Cancer of prostate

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Everything you need to know about prostate cancer

Prostate carcinoma is an abnormal growth of tumor cells in the prostate gland. According to the GLOBOCAN database, it is the second most common cancer in men worldwide.

According to data from the American Cancer Society, one in eight men will be diagnosed with prostate cancer during their lifetime.

The prostate is a gland that is part of the male reproductive system and whose function is to produce seminal fluid, which transports sperm during ejaculation. It is located in the pelvis, below the bladder and surrounds the urethra.

Prostate cancer occurs as a result of mutations in the DNA of normal prostate cells. This leads to an alteration in their normal functioning that leads to an abnormal growth of tumor cells in the prostate gland.

Its incidence increases with age, Its appearance is more frequent after 65 years of age. On the other hand, family history and ethnicity are associated with a higher incidence of prostate cancer, suggesting a genetic predisposition.

At the same time, there are other environmental factors that have been associated with the incidence and prognosis of prostate cancer.

Initially, prostate cancer is asymptomatic. The symptoms derived from it appear when the disease is already in an advanced state..

The most frequent symptoms in this state are bone pain, the presence of blood in the urine, difficulty urinating, etc.

Its growth is slow so the diagnosis is usually early and treatments can be curative.

There are several factors that increase the risk of prostate cancer. The most notable are advanced age, race and genetic factors. The latter are mainly in those patients with a first-degree family history who have been diagnosed before the age of 65, their appearance being very rare in those under 40 years of age.

Other family history that may predispose to a higher risk of developing prostate cancer are breast or ovarian cancer.

More than 90% of malignant tumors that originate in the prostate are adenocarcinomas, but other subtypes may appear such as tumors with neuroendocrine differentiation, urothelial carcinoma (transitional cell), sarcomas, lymphomas, ductal adenocarcinomas, etc. Precancerous lesions may also appear.

Early diagnosis and treatment of prostate cancer achieves a cure rate close to 100%.

For this reason, medical attention by a urology specialist is recommended to perform a review from the age of 50, or from the age of 45 when there is a direct history of prostate cancer.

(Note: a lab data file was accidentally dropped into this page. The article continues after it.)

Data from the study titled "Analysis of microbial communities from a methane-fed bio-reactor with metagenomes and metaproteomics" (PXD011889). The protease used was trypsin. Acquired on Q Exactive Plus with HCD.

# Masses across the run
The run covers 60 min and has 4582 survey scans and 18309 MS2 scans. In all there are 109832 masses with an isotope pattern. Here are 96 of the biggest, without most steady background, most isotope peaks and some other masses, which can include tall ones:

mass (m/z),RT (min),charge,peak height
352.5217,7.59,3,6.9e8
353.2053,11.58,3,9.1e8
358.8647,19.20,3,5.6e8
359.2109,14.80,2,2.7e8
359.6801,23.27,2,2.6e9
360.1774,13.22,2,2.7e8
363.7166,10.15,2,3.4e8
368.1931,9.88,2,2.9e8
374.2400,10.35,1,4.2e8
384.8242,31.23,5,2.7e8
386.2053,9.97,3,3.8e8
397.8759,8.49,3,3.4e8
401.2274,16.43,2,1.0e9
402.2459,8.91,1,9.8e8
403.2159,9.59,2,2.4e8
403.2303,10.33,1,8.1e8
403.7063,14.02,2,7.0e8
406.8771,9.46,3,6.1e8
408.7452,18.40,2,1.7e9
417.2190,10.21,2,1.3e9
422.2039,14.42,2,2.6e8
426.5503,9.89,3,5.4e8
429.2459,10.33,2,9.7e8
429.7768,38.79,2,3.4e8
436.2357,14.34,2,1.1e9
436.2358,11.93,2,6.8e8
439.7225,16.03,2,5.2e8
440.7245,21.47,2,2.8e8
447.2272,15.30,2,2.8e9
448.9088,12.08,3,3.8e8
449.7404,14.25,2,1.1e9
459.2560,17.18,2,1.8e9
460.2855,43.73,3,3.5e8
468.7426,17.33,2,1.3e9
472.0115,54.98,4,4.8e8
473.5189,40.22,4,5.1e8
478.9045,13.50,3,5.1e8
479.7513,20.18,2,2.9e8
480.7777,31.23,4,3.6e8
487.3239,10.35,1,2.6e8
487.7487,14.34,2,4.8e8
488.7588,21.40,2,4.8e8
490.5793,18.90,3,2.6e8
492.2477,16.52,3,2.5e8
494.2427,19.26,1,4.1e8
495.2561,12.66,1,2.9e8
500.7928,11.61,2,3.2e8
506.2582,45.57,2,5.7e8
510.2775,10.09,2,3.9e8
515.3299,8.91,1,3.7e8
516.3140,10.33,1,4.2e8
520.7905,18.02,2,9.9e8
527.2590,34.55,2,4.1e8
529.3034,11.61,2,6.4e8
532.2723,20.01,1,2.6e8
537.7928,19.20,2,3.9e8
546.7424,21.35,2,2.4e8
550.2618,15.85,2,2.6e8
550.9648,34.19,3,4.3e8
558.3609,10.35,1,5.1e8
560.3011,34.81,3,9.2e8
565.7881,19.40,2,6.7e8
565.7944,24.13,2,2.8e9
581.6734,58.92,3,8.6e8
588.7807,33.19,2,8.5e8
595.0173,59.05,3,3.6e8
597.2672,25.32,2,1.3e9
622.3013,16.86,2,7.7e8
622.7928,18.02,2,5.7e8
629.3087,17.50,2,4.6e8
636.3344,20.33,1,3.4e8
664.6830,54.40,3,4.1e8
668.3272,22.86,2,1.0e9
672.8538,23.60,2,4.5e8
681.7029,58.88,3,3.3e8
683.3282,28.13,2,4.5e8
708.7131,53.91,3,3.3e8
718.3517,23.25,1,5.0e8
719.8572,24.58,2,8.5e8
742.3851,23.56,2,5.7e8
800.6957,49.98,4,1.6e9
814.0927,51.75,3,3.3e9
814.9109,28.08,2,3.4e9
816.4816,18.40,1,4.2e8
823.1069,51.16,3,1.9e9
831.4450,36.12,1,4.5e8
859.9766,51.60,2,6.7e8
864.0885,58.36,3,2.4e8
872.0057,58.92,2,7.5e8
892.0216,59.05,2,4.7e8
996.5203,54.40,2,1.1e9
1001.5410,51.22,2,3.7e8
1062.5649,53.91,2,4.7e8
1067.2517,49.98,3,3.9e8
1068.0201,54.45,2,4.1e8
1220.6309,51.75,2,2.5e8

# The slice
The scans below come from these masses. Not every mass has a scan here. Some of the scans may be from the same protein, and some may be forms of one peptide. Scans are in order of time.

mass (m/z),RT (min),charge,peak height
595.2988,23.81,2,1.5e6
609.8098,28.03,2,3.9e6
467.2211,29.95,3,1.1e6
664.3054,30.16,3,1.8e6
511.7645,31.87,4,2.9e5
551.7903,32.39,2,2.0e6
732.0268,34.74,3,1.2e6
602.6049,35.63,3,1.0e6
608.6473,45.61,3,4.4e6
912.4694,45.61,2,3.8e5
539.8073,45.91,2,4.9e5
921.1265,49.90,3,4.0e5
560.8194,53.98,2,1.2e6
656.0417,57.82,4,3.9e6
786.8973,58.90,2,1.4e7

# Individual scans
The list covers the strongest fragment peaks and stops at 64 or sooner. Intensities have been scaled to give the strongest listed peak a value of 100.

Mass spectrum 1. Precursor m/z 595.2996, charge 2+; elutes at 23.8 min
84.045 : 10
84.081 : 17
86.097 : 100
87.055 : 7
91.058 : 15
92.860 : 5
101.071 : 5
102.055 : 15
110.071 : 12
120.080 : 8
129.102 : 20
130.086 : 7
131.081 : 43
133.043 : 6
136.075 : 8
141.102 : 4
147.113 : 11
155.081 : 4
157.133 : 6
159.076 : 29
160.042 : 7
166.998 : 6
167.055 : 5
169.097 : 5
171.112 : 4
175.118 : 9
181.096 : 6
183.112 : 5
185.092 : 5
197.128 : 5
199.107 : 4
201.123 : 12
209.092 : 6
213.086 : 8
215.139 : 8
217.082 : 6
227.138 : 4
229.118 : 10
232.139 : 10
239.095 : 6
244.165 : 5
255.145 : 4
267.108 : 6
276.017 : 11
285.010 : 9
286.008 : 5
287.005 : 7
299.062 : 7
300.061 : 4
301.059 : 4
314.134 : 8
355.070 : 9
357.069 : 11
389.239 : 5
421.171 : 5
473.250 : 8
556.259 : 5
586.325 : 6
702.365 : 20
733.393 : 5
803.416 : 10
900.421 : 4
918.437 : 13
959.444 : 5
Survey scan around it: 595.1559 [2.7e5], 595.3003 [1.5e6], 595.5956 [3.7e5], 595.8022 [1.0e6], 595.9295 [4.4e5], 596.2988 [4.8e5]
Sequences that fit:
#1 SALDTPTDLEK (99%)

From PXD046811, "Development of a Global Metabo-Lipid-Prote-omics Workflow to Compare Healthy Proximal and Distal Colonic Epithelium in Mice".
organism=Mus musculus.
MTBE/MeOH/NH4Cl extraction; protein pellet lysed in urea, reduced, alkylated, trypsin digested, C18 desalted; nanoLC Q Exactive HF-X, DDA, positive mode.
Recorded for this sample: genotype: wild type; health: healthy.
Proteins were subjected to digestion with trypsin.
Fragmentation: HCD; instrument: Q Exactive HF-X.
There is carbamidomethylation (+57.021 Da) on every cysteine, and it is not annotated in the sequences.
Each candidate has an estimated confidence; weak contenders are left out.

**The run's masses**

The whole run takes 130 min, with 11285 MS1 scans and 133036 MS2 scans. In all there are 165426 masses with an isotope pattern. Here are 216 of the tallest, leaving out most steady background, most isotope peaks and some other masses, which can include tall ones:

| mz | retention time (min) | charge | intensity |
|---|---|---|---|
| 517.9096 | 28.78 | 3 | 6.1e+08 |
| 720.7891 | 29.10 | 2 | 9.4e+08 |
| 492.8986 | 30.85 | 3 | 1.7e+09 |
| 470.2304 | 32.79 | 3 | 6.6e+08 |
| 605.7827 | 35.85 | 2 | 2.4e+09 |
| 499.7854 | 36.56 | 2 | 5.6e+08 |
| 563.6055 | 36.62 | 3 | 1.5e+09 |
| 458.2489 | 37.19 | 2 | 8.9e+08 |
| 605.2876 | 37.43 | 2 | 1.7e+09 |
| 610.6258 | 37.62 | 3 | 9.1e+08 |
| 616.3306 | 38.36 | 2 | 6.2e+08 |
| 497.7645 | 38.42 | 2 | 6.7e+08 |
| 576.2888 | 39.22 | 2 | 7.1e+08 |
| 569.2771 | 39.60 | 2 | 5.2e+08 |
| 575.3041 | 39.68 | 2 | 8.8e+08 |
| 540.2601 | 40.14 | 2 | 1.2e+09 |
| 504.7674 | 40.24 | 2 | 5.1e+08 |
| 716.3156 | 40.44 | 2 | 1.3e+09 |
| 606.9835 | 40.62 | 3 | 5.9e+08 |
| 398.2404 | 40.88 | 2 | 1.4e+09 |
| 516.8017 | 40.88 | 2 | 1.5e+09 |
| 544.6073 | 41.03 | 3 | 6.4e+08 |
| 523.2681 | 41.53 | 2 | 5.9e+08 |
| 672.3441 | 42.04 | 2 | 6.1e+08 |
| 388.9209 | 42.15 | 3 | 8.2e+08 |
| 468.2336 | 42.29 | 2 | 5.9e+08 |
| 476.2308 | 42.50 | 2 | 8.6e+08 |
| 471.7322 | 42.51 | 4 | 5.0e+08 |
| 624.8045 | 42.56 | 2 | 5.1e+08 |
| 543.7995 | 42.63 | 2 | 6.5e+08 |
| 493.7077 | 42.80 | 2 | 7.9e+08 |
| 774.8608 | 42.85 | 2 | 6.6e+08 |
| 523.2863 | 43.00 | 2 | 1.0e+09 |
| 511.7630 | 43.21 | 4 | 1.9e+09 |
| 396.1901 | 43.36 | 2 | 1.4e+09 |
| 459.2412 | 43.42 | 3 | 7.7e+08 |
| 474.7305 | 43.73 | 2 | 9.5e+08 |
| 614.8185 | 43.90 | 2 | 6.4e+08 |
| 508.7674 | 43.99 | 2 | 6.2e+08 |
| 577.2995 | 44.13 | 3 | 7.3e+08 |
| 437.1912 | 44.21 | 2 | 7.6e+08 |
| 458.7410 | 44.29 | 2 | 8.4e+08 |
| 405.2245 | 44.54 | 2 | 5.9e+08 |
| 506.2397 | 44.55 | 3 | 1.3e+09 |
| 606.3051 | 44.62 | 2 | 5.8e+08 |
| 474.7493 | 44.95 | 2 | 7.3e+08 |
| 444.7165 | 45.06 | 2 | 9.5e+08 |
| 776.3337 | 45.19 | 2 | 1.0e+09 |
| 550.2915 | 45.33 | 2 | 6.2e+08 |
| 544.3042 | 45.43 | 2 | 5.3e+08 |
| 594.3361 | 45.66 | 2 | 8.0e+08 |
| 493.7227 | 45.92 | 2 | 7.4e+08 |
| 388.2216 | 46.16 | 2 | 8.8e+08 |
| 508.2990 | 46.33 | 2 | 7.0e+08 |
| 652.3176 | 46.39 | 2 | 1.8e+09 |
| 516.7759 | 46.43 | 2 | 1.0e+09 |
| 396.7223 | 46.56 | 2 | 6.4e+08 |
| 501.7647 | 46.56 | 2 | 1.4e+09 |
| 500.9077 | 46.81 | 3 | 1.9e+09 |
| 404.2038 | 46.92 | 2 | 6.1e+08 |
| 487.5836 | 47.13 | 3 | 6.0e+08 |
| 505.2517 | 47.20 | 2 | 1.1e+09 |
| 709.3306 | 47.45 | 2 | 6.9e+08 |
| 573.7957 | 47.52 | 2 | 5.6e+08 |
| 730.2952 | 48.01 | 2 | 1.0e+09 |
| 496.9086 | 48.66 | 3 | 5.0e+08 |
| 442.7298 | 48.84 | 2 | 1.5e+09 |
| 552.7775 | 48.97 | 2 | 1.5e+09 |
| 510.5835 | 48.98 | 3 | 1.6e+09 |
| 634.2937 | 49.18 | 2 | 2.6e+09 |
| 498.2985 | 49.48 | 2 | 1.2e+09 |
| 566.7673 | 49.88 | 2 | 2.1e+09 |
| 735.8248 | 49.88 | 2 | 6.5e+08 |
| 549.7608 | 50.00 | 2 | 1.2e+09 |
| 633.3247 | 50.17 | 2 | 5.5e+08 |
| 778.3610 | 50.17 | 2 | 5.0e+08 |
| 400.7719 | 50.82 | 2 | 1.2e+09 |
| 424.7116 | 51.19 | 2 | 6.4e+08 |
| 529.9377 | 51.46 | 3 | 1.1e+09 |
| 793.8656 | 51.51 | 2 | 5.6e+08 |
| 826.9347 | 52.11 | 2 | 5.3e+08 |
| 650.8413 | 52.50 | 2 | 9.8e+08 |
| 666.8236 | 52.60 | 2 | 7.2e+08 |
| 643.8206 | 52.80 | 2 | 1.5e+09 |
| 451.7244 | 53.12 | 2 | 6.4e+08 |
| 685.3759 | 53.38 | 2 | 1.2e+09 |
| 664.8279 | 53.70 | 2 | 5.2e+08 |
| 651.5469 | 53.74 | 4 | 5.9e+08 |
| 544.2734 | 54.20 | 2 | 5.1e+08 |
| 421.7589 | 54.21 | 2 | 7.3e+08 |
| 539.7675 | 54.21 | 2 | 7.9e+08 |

This review consists of a physical examination and PSA determination (prostate-specific antigen) in a blood test.

The prostate biopsy is what provides the definitive diagnosis, but we must try to avoid unnecessary biopsies and “false negatives.” In this sense, we have complementary tests (PCA3, 4K Score, Select MDX, etc.) and Multiparametric Magnetic Resonance of the prostate, which will provide us with very approximate data on the existence and location of a possible carcinoma in order to direct the biopsy to the suspicious area. (Image Fusion Guided Prostate Biopsy).

The prostate biopsy informs us about the degree of aggressiveness of the tumor (Gleason scale) and based on this, an extension study is performed (CT, bone scintigraphy, PET-CT Choline or PET-PSMA) to rule out possible metastases (localizations). tumors in the rest of the body) in cases of prostate carcinomas in advanced stages.

It is essential to carry out a early diagnosis of prostate cancer and thus be able to offer treatments with curative intent. There are different treatment options depending on the stage of the tumor. For those tumors confined to the prostate, different therapeutic options can be offered, such as radical prostatectomy, radiotherapy, brachytherapy or focal therapy.
  • Radical prostatectomy: removal of the prostate, seminal vesicles and regional lymph nodes in selected cases. In localized tumors it is the option with the highest cure rate and can be performed using open, laparoscopic or Da Vinci Robot-assisted surgery techniques.
  • Radiotherapy conformational and intensity-modulated: external radiation of the prostate, seminal vesicles and regional lymph node chains with preservation of neighboring organs.
  • Brachytherapy: implantation of radioactive seeds in a single session in small prostates with a non-aggressive tumor.
  • Focal therapy: cryotherapy (destruction of tumor tissue by local application of temperature -40°C) or focal application of ultrasound (HIFU).
  • active surveillance : monitoring the evolution of the tumor without treatment, in very selected low-risk cases and always in agreement with the patient.
  • Hormonotherapy: blocking of male hormones through semiannual injections. Indicated in metastatic tumors with implants in the rest of the body.
doctora Patricia Ramírez Uróloga Ruber

1 in 8 men will be diagnosed with prostate cancer during their lifetime, according to data from the American Cancer society.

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Dr. Patricia Ramírez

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